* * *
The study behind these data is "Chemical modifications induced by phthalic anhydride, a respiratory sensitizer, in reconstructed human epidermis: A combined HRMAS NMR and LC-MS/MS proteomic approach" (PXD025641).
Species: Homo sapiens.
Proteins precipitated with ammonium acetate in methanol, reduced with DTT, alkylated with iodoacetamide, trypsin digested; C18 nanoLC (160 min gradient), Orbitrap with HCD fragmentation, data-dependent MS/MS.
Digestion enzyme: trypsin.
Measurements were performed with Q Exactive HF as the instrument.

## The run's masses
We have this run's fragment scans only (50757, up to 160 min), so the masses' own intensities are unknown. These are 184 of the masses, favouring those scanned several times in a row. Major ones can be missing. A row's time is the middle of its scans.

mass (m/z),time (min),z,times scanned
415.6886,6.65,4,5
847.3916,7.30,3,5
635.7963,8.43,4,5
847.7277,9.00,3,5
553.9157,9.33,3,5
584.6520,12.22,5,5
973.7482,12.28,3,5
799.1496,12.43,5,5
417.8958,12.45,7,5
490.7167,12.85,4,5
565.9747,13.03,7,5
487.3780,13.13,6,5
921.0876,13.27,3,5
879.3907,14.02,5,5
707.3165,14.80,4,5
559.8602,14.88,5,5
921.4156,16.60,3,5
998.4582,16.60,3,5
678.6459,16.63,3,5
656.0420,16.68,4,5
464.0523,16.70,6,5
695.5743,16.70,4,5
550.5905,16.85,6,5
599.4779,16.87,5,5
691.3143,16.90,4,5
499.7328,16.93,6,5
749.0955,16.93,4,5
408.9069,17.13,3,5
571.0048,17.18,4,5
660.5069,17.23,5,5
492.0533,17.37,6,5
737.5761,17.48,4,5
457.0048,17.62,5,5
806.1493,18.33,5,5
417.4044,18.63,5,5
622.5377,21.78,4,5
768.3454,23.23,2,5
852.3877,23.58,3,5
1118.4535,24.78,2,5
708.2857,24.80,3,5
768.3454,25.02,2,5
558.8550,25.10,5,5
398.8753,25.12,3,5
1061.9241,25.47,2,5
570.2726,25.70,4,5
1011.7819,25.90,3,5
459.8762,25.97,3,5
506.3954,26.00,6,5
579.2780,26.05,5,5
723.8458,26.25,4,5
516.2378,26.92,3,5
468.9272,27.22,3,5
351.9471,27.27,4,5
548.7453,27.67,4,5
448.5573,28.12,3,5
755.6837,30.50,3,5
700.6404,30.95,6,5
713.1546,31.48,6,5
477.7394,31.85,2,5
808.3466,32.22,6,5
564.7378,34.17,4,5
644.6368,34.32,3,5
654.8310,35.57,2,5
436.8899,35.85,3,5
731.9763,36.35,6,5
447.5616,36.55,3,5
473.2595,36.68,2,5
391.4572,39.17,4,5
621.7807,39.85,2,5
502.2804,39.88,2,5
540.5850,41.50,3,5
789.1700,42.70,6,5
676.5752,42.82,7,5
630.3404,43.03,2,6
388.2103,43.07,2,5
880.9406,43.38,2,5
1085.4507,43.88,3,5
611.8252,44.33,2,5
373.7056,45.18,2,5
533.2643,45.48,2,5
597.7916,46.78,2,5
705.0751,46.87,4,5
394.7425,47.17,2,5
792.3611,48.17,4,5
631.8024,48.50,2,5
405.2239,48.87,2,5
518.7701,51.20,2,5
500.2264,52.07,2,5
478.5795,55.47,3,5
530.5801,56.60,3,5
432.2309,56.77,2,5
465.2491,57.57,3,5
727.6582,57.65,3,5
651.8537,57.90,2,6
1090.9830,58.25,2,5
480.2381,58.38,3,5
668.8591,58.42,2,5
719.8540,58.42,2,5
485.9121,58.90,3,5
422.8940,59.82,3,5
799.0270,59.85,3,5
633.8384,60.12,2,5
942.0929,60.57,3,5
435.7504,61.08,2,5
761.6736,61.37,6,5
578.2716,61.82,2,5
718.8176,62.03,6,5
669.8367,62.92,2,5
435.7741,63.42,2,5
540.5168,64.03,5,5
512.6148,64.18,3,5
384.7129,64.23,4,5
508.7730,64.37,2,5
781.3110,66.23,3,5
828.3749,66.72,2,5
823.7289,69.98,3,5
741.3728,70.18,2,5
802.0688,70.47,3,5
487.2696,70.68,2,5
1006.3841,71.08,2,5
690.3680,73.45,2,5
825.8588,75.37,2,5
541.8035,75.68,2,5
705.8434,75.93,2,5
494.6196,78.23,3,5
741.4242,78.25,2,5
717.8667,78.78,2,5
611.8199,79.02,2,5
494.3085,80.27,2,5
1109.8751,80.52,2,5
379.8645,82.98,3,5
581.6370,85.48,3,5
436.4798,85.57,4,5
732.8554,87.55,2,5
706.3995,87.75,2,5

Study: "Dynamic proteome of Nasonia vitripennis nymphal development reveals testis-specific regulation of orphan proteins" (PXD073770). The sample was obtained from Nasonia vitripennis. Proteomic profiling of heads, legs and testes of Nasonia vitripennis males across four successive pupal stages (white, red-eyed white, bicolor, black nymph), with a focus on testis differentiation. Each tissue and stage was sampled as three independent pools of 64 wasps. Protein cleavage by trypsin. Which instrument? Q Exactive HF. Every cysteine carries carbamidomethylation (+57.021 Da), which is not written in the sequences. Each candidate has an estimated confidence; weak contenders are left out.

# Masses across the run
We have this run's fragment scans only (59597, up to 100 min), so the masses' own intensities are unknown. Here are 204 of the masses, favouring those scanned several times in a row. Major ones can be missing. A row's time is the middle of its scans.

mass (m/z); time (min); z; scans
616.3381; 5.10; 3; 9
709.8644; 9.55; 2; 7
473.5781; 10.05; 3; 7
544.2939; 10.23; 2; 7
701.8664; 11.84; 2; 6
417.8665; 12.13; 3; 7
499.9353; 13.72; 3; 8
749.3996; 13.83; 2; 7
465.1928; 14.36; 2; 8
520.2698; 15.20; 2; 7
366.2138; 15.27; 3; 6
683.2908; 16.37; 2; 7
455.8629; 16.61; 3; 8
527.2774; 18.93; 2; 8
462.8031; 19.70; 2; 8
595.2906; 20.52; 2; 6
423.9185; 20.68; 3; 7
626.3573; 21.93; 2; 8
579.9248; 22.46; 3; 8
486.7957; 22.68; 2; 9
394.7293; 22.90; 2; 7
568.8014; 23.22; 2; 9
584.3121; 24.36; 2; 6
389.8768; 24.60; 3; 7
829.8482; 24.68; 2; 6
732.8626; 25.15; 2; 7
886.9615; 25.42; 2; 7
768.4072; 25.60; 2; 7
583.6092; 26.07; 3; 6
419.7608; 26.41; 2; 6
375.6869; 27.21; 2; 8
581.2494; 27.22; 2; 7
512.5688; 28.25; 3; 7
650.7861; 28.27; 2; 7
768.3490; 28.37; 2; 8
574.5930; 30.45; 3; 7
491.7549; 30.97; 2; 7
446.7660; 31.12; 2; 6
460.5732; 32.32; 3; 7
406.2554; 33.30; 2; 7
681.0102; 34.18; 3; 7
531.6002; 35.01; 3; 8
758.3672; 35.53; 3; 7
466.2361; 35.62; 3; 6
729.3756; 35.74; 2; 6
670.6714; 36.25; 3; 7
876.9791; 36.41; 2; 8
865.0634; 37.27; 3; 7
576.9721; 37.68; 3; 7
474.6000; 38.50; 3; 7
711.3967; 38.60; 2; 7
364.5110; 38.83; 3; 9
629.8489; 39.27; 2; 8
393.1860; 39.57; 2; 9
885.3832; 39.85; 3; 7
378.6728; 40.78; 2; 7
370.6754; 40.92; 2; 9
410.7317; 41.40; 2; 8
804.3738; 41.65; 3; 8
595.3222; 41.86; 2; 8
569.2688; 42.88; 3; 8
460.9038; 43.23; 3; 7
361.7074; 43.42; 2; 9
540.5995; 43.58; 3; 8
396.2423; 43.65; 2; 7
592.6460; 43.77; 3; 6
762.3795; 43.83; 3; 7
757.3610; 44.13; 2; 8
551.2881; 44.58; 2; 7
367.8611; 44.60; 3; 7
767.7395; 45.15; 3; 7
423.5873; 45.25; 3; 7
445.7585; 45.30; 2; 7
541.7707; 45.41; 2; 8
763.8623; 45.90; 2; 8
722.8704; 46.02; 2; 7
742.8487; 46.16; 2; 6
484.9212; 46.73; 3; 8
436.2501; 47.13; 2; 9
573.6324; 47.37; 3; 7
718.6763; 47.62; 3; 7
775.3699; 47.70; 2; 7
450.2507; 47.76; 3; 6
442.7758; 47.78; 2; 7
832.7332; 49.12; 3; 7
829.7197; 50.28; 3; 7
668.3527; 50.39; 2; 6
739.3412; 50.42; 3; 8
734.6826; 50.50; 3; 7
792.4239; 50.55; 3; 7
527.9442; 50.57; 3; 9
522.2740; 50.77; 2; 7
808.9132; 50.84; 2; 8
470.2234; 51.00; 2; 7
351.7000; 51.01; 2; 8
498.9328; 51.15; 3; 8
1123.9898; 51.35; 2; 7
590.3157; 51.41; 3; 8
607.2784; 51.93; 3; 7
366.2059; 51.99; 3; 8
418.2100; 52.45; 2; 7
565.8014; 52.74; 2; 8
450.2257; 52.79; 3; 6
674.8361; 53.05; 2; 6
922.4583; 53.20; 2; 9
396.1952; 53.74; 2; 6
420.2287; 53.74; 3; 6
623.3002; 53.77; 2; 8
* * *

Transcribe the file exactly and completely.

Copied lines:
The study behind these data is "Chemical modifications induced by phthalic anhydride, a respiratory sensitizer, in reconstructed human epidermis: A combined HRMAS NMR and LC-MS/MS proteomic approach" (PXD025641).
Species: Homo sapiens.
Proteins precipitated with ammonium acetate in methanol, reduced with DTT, alkylated with iodoacetamide, trypsin digested; C18 nanoLC (160 min gradient), Orbitrap with HCD fragmentation, data-dependent MS/MS.
Digestion enzyme: trypsin.
Measurements were performed with Q Exactive HF as the instrument.

## The run's masses
We have this run's fragment scans only (50757, up to 160 min), so the masses' own intensities are unknown. These are 184 of the masses, favouring those scanned several times in a row. Major ones can be missing. A row's time is the middle of its scans.

mass (m/z),time (min),z,times scanned
415.6886,6.65,4,5
847.3916,7.30,3,5
635.7963,8.43,4,5
847.7277,9.00,3,5
553.9157,9.33,3,5
584.6520,12.22,5,5
973.7482,12.28,3,5
799.1496,12.43,5,5
417.8958,12.45,7,5
490.7167,12.85,4,5
565.9747,13.03,7,5
487.3780,13.13,6,5
921.0876,13.27,3,5
879.3907,14.02,5,5
707.3165,14.80,4,5
559.8602,14.88,5,5
921.4156,16.60,3,5
998.4582,16.60,3,5
678.6459,16.63,3,5
656.0420,16.68,4,5
464.0523,16.70,6,5
695.5743,16.70,4,5
550.5905,16.85,6,5
599.4779,16.87,5,5
691.3143,16.90,4,5
499.7328,16.93,6,5
749.0955,16.93,4,5
408.9069,17.13,3,5
571.0048,17.18,4,5
660.5069,17.23,5,5
492.0533,17.37,6,5
737.5761,17.48,4,5
457.0048,17.62,5,5
806.1493,18.33,5,5
417.4044,18.63,5,5
622.5377,21.78,4,5
768.3454,23.23,2,5
852.3877,23.58,3,5
1118.4535,24.78,2,5
708.2857,24.80,3,5
768.3454,25.02,2,5
558.8550,25.10,5,5
398.8753,25.12,3,5
1061.9241,25.47,2,5
570.2726,25.70,4,5
1011.7819,25.90,3,5
459.8762,25.97,3,5
506.3954,26.00,6,5
579.2780,26.05,5,5
723.8458,26.25,4,5
516.2378,26.92,3,5
468.9272,27.22,3,5
351.9471,27.27,4,5
548.7453,27.67,4,5
448.5573,28.12,3,5
755.6837,30.50,3,5
700.6404,30.95,6,5
713.1546,31.48,6,5
477.7394,31.85,2,5
808.3466,32.22,6,5
564.7378,34.17,4,5
644.6368,34.32,3,5
654.8310,35.57,2,5
436.8899,35.85,3,5
731.9763,36.35,6,5
447.5616,36.55,3,5
473.2595,36.68,2,5
391.4572,39.17,4,5
621.7807,39.85,2,5
502.2804,39.88,2,5
540.5850,41.50,3,5
789.1700,42.70,6,5
676.5752,42.82,7,5
630.3404,43.03,2,6
388.2103,43.07,2,5
880.9406,43.38,2,5
1085.4507,43.88,3,5
611.8252,44.33,2,5
373.7056,45.18,2,5
533.2643,45.48,2,5
597.7916,46.78,2,5
705.0751,46.87,4,5
394.7425,47.17,2,5
792.3611,48.17,4,5
631.8024,48.50,2,5
405.2239,48.87,2,5
518.7701,51.20,2,5
500.2264,52.07,2,5
478.5795,55.47,3,5
530.5801,56.60,3,5
432.2309,56.77,2,5
465.2491,57.57,3,5
727.6582,57.65,3,5
651.8537,57.90,2,6
1090.9830,58.25,2,5
480.2381,58.38,3,5
668.8591,58.42,2,5
719.8540,58.42,2,5
485.9121,58.90,3,5
422.8940,59.82,3,5
799.0270,59.85,3,5
633.8384,60.12,2,5
942.0929,60.57,3,5
435.7504,61.08,2,5
761.6736,61.37,6,5
578.2716,61.82,2,5
718.8176,62.03,6,5
669.8367,62.92,2,5
435.7741,63.42,2,5
540.5168,64.03,5,5
512.6148,64.18,3,5
384.7129,64.23,4,5
508.7730,64.37,2,5
781.3110,66.23,3,5
828.3749,66.72,2,5
823.7289,69.98,3,5
741.3728,70.18,2,5
802.0688,70.47,3,5
487.2696,70.68,2,5
1006.3841,71.08,2,5
690.3680,73.45,2,5
825.8588,75.37,2,5
541.8035,75.68,2,5
705.8434,75.93,2,5
494.6196,78.23,3,5
741.4242,78.25,2,5
717.8667,78.78,2,5
611.8199,79.02,2,5
494.3085,80.27,2,5
1109.8751,80.52,2,5
379.8645,82.98,3,5
581.6370,85.48,3,5
436.4798,85.57,4,5
732.8554,87.55,2,5
706.3995,87.75,2,5

Study: "Dynamic proteome of Nasonia vitripennis nymphal development reveals testis-specific regulation of orphan proteins" (PXD073770). The sample was obtained from Nasonia vitripennis. Proteomic profiling of heads, legs and testes of Nasonia vitripennis males across four successive pupal stages (white, red-eyed white, bicolor, black nymph), with a focus on testis differentiation. Each tissue and stage was sampled as three independent pools of 64 wasps. Protein cleavage by trypsin. Which instrument? Q Exactive HF. Every cysteine carries carbamidomethylation (+57.021 Da), which is not written in the sequences. Each candidate has an estimated confidence; weak contenders are left out.

# Masses across the run
We have this run's fragment scans only (59597, up to 100 min), so the masses' own intensities are unknown. Here are 204 of the masses, favouring those scanned several times in a row. Major ones can be missing. A row's time is the middle of its scans.

mass (m/z); time (min); z; scans
616.3381; 5.10; 3; 9
709.8644; 9.55; 2; 7
473.5781; 10.05; 3; 7
544.2939; 10.23; 2; 7
701.8664; 11.84; 2; 6
417.8665; 12.13; 3; 7
499.9353; 13.72; 3; 8
749.3996; 13.83; 2; 7
465.1928; 14.36; 2; 8
520.2698; 15.20; 2; 7
366.2138; 15.27; 3; 6
683.2908; 16.37; 2; 7
455.8629; 16.61; 3; 8
527.2774; 18.93; 2; 8
462.8031; 19.70; 2; 8
595.2906; 20.52; 2; 6
423.9185; 20.68; 3; 7
626.3573; 21.93; 2; 8
579.9248; 22.46; 3; 8
486.7957; 22.68; 2; 9
394.7293; 22.90; 2; 7
568.8014; 23.22; 2; 9
584.3121; 24.36; 2; 6
389.8768; 24.60; 3; 7
829.8482; 24.68; 2; 6
732.8626; 25.15; 2; 7
886.9615; 25.42; 2; 7
768.4072; 25.60; 2; 7
583.6092; 26.07; 3; 6
419.7608; 26.41; 2; 6
375.6869; 27.21; 2; 8
581.2494; 27.22; 2; 7
512.5688; 28.25; 3; 7
650.7861; 28.27; 2; 7
768.3490; 28.37; 2; 8
574.5930; 30.45; 3; 7
491.7549; 30.97; 2; 7
446.7660; 31.12; 2; 6
460.5732; 32.32; 3; 7
406.2554; 33.30; 2; 7
681.0102; 34.18; 3; 7
531.6002; 35.01; 3; 8
758.3672; 35.53; 3; 7
466.2361; 35.62; 3; 6
729.3756; 35.74; 2; 6
670.6714; 36.25; 3; 7
876.9791; 36.41; 2; 8
865.0634; 37.27; 3; 7
576.9721; 37.68; 3; 7
474.6000; 38.50; 3; 7
711.3967; 38.60; 2; 7
364.5110; 38.83; 3; 9
629.8489; 39.27; 2; 8
393.1860; 39.57; 2; 9
885.3832; 39.85; 3; 7
378.6728; 40.78; 2; 7
370.6754; 40.92; 2; 9
410.7317; 41.40; 2; 8
804.3738; 41.65; 3; 8
595.3222; 41.86; 2; 8
569.2688; 42.88; 3; 8
460.9038; 43.23; 3; 7
361.7074; 43.42; 2; 9
540.5995; 43.58; 3; 8
396.2423; 43.65; 2; 7
592.6460; 43.77; 3; 6
762.3795; 43.83; 3; 7
757.3610; 44.13; 2; 8
551.2881; 44.58; 2; 7
367.8611; 44.60; 3; 7
767.7395; 45.15; 3; 7
423.5873; 45.25; 3; 7
445.7585; 45.30; 2; 7
541.7707; 45.41; 2; 8
763.8623; 45.90; 2; 8
722.8704; 46.02; 2; 7
742.8487; 46.16; 2; 6
484.9212; 46.73; 3; 8
436.2501; 47.13; 2; 9
573.6324; 47.37; 3; 7
718.6763; 47.62; 3; 7
775.3699; 47.70; 2; 7
450.2507; 47.76; 3; 6
442.7758; 47.78; 2; 7
832.7332; 49.12; 3; 7
829.7197; 50.28; 3; 7
668.3527; 50.39; 2; 6
739.3412; 50.42; 3; 8
734.6826; 50.50; 3; 7
792.4239; 50.55; 3; 7
527.9442; 50.57; 3; 9
522.2740; 50.77; 2; 7
808.9132; 50.84; 2; 8
470.2234; 51.00; 2; 7
351.7000; 51.01; 2; 8
498.9328; 51.15; 3; 8
1123.9898; 51.35; 2; 7
590.3157; 51.41; 3; 8
607.2784; 51.93; 3; 7
366.2059; 51.99; 3; 8
418.2100; 52.45; 2; 7
565.8014; 52.74; 2; 8
450.2257; 52.79; 3; 6
674.8361; 53.05; 2; 6
922.4583; 53.20; 2; 9
396.1952; 53.74; 2; 6
420.2287; 53.74; 3; 6
623.3002; 53.77; 2; 8